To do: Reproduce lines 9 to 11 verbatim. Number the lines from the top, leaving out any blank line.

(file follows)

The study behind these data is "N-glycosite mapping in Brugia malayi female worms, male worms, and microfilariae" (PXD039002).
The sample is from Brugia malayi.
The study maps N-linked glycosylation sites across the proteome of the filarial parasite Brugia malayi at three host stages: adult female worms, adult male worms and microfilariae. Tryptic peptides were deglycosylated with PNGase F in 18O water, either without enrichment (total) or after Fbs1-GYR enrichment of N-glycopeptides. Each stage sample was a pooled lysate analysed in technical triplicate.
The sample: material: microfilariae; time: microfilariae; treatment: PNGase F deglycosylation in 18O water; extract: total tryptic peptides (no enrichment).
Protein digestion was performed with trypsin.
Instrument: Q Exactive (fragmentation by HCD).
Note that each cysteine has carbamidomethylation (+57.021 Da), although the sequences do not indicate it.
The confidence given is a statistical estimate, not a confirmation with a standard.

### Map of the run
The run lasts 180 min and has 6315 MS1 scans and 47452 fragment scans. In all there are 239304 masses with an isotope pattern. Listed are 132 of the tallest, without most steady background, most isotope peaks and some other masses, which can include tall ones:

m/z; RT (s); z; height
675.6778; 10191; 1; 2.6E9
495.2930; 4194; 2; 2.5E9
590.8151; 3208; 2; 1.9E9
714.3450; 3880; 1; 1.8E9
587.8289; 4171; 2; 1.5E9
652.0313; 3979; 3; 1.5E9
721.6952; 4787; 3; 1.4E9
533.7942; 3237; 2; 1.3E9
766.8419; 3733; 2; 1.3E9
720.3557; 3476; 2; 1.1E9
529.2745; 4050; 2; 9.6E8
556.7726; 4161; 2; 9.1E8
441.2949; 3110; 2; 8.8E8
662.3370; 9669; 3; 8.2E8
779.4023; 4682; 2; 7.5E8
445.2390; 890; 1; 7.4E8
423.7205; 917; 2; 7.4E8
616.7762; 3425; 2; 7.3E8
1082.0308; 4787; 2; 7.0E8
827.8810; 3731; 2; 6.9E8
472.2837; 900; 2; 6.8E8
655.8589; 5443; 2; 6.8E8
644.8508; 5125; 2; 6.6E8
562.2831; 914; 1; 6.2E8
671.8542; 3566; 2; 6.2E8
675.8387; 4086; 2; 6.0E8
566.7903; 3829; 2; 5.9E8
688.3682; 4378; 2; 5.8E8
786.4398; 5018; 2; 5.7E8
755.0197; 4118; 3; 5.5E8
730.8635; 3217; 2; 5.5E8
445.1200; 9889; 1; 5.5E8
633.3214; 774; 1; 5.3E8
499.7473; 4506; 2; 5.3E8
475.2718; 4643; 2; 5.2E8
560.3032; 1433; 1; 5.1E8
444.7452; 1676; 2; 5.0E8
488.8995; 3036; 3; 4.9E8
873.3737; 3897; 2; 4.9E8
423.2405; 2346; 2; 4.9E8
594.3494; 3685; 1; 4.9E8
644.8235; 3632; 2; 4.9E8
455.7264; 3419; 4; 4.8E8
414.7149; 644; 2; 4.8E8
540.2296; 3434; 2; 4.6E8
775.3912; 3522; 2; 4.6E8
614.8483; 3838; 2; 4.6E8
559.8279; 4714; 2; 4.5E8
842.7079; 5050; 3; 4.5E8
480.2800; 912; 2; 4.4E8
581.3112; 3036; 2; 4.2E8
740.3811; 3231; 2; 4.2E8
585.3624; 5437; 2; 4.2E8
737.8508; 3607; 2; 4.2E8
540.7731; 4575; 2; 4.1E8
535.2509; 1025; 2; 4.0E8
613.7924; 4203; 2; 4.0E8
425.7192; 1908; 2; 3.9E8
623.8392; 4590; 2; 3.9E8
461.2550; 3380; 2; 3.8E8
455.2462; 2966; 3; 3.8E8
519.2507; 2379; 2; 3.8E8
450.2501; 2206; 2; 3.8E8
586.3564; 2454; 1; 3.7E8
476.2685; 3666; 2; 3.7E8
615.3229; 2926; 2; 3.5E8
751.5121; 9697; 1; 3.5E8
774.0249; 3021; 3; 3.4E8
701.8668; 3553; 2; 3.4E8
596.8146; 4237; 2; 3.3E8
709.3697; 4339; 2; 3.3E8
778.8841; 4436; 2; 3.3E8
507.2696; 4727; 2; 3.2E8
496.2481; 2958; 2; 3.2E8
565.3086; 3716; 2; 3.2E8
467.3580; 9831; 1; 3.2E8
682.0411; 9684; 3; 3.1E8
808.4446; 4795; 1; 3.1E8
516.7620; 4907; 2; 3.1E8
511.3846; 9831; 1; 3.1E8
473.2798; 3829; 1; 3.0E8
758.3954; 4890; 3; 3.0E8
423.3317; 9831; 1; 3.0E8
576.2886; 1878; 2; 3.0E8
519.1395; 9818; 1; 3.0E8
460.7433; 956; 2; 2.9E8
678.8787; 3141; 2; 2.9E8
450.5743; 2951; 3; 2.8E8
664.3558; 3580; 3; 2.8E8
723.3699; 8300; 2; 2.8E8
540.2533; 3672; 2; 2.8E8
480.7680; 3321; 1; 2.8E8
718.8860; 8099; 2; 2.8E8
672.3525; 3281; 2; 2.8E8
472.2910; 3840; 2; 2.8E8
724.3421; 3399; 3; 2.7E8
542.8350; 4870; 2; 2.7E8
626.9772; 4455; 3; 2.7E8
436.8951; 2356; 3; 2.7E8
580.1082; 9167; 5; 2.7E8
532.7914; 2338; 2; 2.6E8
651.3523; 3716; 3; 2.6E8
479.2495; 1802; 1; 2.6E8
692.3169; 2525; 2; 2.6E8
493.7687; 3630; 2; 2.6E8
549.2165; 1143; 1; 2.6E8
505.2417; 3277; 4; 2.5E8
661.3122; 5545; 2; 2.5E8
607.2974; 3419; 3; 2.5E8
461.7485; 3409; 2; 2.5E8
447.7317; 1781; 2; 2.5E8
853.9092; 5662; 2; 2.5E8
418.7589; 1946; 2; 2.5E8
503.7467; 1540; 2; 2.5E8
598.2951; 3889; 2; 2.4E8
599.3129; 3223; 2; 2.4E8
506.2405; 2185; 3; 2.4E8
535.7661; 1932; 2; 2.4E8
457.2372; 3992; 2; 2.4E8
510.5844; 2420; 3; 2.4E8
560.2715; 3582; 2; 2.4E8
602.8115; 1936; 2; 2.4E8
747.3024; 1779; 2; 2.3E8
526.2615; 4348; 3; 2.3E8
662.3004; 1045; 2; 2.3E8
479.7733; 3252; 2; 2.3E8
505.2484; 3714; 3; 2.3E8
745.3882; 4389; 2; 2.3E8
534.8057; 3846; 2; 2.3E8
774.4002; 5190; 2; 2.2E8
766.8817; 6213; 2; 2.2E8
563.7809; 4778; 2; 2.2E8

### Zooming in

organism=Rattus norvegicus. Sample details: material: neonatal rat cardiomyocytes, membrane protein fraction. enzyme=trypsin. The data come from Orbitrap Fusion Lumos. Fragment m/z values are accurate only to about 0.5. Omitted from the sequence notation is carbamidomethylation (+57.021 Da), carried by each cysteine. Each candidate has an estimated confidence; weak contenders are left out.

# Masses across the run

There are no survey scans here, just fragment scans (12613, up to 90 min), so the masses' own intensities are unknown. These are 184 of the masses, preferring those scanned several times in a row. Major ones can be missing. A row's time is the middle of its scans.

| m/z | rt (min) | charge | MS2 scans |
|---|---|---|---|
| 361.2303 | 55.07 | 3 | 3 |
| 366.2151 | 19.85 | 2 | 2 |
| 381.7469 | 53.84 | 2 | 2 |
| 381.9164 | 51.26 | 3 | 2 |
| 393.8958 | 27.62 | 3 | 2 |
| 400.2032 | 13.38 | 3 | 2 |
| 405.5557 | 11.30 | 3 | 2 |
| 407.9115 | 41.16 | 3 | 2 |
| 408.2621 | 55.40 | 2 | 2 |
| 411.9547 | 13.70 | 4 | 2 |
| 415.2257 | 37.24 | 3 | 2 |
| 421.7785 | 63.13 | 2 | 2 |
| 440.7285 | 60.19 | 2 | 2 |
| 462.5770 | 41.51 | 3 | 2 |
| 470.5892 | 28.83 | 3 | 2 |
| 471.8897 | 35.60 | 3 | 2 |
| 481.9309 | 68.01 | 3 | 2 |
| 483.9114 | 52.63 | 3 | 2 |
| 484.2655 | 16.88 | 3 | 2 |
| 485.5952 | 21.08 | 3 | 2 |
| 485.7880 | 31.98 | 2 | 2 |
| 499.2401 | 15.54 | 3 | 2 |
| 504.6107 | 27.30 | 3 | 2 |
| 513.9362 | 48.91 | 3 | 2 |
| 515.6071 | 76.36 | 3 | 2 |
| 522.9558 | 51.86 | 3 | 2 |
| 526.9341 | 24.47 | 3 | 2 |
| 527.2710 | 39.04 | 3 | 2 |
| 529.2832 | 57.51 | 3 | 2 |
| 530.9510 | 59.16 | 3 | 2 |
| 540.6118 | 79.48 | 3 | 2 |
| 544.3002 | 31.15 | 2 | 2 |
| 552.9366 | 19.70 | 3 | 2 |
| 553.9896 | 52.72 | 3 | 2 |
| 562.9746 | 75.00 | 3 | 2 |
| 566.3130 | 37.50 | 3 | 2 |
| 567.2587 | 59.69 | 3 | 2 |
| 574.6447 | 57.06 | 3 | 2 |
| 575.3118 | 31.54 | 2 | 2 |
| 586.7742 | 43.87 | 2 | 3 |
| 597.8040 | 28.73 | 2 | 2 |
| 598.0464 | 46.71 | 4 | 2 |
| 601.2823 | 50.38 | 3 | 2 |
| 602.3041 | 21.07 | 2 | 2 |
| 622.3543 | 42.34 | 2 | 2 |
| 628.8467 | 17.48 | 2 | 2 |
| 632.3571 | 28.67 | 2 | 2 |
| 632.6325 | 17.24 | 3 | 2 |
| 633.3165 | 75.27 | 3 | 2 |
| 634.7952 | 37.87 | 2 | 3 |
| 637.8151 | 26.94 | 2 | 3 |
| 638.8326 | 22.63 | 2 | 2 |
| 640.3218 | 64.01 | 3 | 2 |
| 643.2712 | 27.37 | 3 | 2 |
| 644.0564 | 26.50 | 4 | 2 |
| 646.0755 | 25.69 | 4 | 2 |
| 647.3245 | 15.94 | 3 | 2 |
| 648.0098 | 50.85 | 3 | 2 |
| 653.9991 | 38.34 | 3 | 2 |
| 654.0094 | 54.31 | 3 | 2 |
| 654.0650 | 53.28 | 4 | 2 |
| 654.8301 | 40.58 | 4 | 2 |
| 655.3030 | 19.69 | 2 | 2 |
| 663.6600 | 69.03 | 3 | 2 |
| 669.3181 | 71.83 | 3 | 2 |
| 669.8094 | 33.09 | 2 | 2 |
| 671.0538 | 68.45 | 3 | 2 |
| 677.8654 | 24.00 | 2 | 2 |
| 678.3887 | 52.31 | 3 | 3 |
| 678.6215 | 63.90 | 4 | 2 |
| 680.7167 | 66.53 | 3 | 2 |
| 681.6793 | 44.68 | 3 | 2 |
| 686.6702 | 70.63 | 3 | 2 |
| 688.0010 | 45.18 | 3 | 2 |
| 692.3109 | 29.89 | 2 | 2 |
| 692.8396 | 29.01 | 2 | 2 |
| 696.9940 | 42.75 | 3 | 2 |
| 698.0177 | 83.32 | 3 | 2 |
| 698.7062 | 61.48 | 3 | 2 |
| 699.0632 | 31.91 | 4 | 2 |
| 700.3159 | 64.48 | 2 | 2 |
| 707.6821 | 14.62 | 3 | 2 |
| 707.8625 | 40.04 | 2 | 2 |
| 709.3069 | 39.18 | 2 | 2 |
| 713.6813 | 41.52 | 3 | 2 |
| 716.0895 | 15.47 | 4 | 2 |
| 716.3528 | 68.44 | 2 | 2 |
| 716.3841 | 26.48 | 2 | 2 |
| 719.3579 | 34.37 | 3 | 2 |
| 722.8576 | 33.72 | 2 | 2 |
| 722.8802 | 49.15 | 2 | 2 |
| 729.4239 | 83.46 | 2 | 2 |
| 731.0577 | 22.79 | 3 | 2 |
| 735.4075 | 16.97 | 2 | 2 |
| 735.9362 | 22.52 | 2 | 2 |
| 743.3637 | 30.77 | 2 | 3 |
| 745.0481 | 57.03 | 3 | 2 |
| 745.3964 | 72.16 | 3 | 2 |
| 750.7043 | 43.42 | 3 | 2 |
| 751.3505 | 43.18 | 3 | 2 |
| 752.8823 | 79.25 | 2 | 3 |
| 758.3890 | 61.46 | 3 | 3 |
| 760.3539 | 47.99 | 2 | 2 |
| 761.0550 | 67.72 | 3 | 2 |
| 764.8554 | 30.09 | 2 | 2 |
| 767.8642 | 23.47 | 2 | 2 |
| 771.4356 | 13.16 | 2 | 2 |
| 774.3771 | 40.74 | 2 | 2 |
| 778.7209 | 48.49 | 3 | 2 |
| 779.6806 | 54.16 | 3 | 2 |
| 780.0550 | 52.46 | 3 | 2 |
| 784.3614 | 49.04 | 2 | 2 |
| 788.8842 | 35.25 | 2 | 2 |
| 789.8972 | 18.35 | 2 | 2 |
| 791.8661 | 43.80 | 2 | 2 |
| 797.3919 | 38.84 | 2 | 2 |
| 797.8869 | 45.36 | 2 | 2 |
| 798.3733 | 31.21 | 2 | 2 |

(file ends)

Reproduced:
### Map of the run
The run lasts 180 min and has 6315 MS1 scans and 47452 fragment scans. In all there are 239304 masses with an isotope pattern. Listed are 132 of the tallest, without most steady background, most isotope peaks and some other masses, which can include tall ones:

m/z; RT (s); z; height